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Abstract

The feasibility of phytoremediation of groundwater contamination with methyl-tert-butyl ether (MTBE) was examined experimentally using a six-channel soil system with or without plants. Two bacterial strains capable of degrading MTBE were each added to two out of six channels. A solution of 0.84 mM MTBE was continuously fed into each channel at 1 L/day until a stable MTBE concentration level in the groundwater was established; then the feeding was switched back to distilled water. The channel groundwater effluent MTBE concentration and the soil gas MTBE fluxes were monitored from the beginning of the MTBE solution feeding until no MTBE was detected. Integration of the gas flux data indicated that the four vegetated channels with introduced bacteria had less MTBE at the soil surface than channel 3 which was vegetated but without any introduced bacteria. The total mass balance for MTBE showed that the fractions of MTBE that were not recovered in the planted channels were significantly higher than in the unplanted channel. Analysis of the experimental data indicates that, due to the presence of the plants, MTBE might have been undergoing enhanced rhizosphere biodegradation.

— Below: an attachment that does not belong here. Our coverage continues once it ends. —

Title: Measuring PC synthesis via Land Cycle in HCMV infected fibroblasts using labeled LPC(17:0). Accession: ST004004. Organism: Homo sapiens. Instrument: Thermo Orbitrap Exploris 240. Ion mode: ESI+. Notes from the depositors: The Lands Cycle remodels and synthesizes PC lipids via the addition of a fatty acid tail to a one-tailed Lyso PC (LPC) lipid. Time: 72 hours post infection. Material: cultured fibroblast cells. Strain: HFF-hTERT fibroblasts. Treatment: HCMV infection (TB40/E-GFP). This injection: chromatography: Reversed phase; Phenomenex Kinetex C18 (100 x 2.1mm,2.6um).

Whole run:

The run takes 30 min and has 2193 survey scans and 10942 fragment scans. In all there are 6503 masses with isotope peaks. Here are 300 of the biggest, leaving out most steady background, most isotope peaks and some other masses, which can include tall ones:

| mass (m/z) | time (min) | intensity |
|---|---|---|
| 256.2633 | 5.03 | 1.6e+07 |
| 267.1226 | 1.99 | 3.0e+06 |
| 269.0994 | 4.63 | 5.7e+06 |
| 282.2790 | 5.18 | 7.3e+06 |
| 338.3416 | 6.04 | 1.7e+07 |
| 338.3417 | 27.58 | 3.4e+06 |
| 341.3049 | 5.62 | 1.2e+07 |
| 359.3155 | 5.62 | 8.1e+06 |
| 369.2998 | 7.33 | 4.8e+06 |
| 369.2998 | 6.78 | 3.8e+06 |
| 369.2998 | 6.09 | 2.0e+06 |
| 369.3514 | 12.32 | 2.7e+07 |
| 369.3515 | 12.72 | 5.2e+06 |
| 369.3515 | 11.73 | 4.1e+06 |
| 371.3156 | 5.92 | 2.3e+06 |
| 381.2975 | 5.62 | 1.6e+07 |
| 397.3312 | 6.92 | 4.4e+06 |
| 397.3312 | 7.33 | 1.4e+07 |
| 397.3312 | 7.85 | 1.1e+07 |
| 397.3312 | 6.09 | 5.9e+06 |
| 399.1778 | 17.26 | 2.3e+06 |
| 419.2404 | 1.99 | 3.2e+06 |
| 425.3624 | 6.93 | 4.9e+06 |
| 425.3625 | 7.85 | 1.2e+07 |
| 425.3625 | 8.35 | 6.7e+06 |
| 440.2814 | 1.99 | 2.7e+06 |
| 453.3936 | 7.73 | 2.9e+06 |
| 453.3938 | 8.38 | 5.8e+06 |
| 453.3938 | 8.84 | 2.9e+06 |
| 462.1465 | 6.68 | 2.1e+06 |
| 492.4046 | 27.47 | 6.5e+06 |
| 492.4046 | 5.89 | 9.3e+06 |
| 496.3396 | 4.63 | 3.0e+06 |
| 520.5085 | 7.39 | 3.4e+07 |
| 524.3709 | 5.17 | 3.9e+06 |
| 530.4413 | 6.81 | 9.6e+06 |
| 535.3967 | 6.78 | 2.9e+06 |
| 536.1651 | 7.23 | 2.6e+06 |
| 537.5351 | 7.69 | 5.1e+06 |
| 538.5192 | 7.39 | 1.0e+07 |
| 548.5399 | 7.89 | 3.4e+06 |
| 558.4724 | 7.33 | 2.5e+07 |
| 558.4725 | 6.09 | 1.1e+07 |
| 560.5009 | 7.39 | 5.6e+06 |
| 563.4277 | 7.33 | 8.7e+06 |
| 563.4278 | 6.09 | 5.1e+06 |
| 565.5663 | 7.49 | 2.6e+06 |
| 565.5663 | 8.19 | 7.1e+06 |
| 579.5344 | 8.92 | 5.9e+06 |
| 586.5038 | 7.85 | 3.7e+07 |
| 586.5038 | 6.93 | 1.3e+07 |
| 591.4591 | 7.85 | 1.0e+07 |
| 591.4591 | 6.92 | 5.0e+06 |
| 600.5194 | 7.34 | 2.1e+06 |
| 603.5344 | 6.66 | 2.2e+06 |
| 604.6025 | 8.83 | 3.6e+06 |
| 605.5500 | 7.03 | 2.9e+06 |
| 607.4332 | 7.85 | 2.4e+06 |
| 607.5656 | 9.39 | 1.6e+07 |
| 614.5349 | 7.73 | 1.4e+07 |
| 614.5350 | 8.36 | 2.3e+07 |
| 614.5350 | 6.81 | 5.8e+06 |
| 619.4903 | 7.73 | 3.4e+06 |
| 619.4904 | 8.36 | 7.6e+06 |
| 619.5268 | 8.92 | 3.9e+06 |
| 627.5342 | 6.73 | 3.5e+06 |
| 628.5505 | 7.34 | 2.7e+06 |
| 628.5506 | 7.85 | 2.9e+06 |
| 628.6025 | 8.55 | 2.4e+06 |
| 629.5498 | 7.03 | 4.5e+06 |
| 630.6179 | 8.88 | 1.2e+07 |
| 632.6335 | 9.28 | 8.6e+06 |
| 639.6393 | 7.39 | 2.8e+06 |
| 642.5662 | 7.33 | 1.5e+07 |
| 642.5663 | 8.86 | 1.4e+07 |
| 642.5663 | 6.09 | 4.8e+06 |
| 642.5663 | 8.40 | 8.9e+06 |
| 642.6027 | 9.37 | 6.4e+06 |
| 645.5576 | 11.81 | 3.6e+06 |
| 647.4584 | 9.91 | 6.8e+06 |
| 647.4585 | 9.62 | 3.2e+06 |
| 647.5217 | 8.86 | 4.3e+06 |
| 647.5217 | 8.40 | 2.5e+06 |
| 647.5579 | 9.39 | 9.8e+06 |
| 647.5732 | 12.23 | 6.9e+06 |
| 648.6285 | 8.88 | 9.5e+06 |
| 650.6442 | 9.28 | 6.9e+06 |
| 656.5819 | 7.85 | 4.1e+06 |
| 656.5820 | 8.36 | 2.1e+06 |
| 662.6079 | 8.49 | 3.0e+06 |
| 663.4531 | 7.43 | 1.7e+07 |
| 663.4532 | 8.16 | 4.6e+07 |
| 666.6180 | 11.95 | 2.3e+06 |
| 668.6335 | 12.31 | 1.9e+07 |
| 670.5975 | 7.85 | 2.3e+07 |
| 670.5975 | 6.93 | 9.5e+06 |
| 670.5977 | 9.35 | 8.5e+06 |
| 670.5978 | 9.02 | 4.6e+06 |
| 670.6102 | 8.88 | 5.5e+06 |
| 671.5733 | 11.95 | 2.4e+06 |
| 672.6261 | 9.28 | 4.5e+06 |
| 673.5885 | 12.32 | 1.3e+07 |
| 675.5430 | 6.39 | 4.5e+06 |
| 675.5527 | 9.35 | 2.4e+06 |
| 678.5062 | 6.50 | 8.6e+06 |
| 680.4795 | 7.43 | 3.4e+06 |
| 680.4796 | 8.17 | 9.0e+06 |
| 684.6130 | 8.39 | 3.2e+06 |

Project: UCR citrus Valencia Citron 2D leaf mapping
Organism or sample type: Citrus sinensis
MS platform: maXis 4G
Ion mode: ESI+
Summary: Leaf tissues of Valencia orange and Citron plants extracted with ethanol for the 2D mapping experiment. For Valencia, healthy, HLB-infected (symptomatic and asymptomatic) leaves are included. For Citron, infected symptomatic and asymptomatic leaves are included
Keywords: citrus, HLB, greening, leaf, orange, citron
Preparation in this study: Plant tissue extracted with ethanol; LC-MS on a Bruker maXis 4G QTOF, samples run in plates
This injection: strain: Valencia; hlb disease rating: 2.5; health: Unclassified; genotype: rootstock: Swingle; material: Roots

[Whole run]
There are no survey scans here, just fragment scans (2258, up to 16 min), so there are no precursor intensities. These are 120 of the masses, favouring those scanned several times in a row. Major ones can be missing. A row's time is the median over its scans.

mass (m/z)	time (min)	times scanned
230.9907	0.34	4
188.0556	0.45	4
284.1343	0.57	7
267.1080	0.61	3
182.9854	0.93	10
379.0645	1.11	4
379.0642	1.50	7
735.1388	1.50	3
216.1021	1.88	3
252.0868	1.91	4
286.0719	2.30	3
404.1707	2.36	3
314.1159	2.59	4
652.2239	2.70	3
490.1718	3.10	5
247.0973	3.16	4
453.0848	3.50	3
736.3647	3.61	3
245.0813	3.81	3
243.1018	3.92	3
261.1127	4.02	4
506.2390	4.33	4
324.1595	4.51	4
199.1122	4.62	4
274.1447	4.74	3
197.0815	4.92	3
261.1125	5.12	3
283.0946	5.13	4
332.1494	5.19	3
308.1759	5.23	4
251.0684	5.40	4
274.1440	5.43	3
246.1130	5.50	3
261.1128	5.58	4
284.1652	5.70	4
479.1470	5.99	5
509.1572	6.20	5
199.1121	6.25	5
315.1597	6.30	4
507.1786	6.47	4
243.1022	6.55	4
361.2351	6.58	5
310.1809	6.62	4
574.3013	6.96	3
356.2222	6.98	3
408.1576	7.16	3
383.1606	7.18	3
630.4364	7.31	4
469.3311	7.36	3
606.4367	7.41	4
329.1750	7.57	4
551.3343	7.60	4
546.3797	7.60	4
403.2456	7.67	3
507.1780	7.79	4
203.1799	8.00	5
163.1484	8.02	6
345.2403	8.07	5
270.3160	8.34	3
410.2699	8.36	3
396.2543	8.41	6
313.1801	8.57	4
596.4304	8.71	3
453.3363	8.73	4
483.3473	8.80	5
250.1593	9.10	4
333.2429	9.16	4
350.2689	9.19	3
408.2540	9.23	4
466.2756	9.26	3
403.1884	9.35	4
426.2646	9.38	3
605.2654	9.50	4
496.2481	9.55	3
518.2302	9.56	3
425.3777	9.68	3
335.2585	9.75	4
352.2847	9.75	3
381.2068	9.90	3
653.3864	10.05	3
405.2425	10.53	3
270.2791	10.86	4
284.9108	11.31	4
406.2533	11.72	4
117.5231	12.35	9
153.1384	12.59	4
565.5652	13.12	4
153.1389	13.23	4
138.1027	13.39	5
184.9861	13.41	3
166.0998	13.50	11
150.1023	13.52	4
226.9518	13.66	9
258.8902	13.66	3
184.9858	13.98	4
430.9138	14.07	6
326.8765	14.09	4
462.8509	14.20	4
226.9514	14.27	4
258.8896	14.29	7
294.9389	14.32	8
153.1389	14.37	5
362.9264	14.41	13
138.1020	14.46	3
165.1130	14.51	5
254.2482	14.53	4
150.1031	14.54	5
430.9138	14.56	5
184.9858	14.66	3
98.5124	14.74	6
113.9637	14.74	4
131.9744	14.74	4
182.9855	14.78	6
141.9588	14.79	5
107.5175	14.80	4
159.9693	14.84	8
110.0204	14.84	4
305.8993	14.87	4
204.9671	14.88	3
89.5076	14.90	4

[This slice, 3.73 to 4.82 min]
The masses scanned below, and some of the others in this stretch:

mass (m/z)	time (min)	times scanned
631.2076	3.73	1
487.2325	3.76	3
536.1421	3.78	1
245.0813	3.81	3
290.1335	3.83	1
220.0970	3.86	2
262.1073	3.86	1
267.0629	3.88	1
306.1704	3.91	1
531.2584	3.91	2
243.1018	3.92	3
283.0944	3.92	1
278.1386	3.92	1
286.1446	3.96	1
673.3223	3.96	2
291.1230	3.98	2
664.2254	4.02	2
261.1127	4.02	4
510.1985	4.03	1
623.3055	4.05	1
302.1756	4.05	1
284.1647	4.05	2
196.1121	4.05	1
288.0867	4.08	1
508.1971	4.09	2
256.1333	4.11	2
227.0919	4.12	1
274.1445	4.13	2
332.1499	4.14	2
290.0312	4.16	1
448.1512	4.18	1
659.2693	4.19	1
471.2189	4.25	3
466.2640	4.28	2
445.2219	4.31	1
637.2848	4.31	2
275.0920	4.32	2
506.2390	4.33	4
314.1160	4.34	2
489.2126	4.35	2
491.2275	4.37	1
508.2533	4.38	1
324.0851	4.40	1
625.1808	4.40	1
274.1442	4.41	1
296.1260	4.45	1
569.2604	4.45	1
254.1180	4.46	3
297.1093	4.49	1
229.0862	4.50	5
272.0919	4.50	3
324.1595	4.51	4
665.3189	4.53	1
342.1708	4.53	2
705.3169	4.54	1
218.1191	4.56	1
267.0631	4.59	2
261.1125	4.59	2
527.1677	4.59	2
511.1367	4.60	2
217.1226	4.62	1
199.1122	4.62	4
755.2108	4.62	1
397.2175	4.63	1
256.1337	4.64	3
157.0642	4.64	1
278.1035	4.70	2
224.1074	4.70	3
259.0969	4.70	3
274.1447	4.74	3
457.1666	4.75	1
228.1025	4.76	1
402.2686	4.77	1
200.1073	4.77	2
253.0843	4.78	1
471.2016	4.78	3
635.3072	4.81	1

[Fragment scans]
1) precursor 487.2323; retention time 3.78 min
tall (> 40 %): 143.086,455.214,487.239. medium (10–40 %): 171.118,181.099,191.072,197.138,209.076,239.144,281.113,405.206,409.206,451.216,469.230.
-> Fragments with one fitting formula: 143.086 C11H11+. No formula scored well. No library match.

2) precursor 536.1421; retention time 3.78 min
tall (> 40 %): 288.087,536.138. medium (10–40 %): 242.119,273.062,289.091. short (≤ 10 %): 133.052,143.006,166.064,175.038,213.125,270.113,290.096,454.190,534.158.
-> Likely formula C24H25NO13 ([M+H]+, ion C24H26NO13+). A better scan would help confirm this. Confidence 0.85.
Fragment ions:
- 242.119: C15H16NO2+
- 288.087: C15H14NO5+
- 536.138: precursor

10.4148/1090-7025.1014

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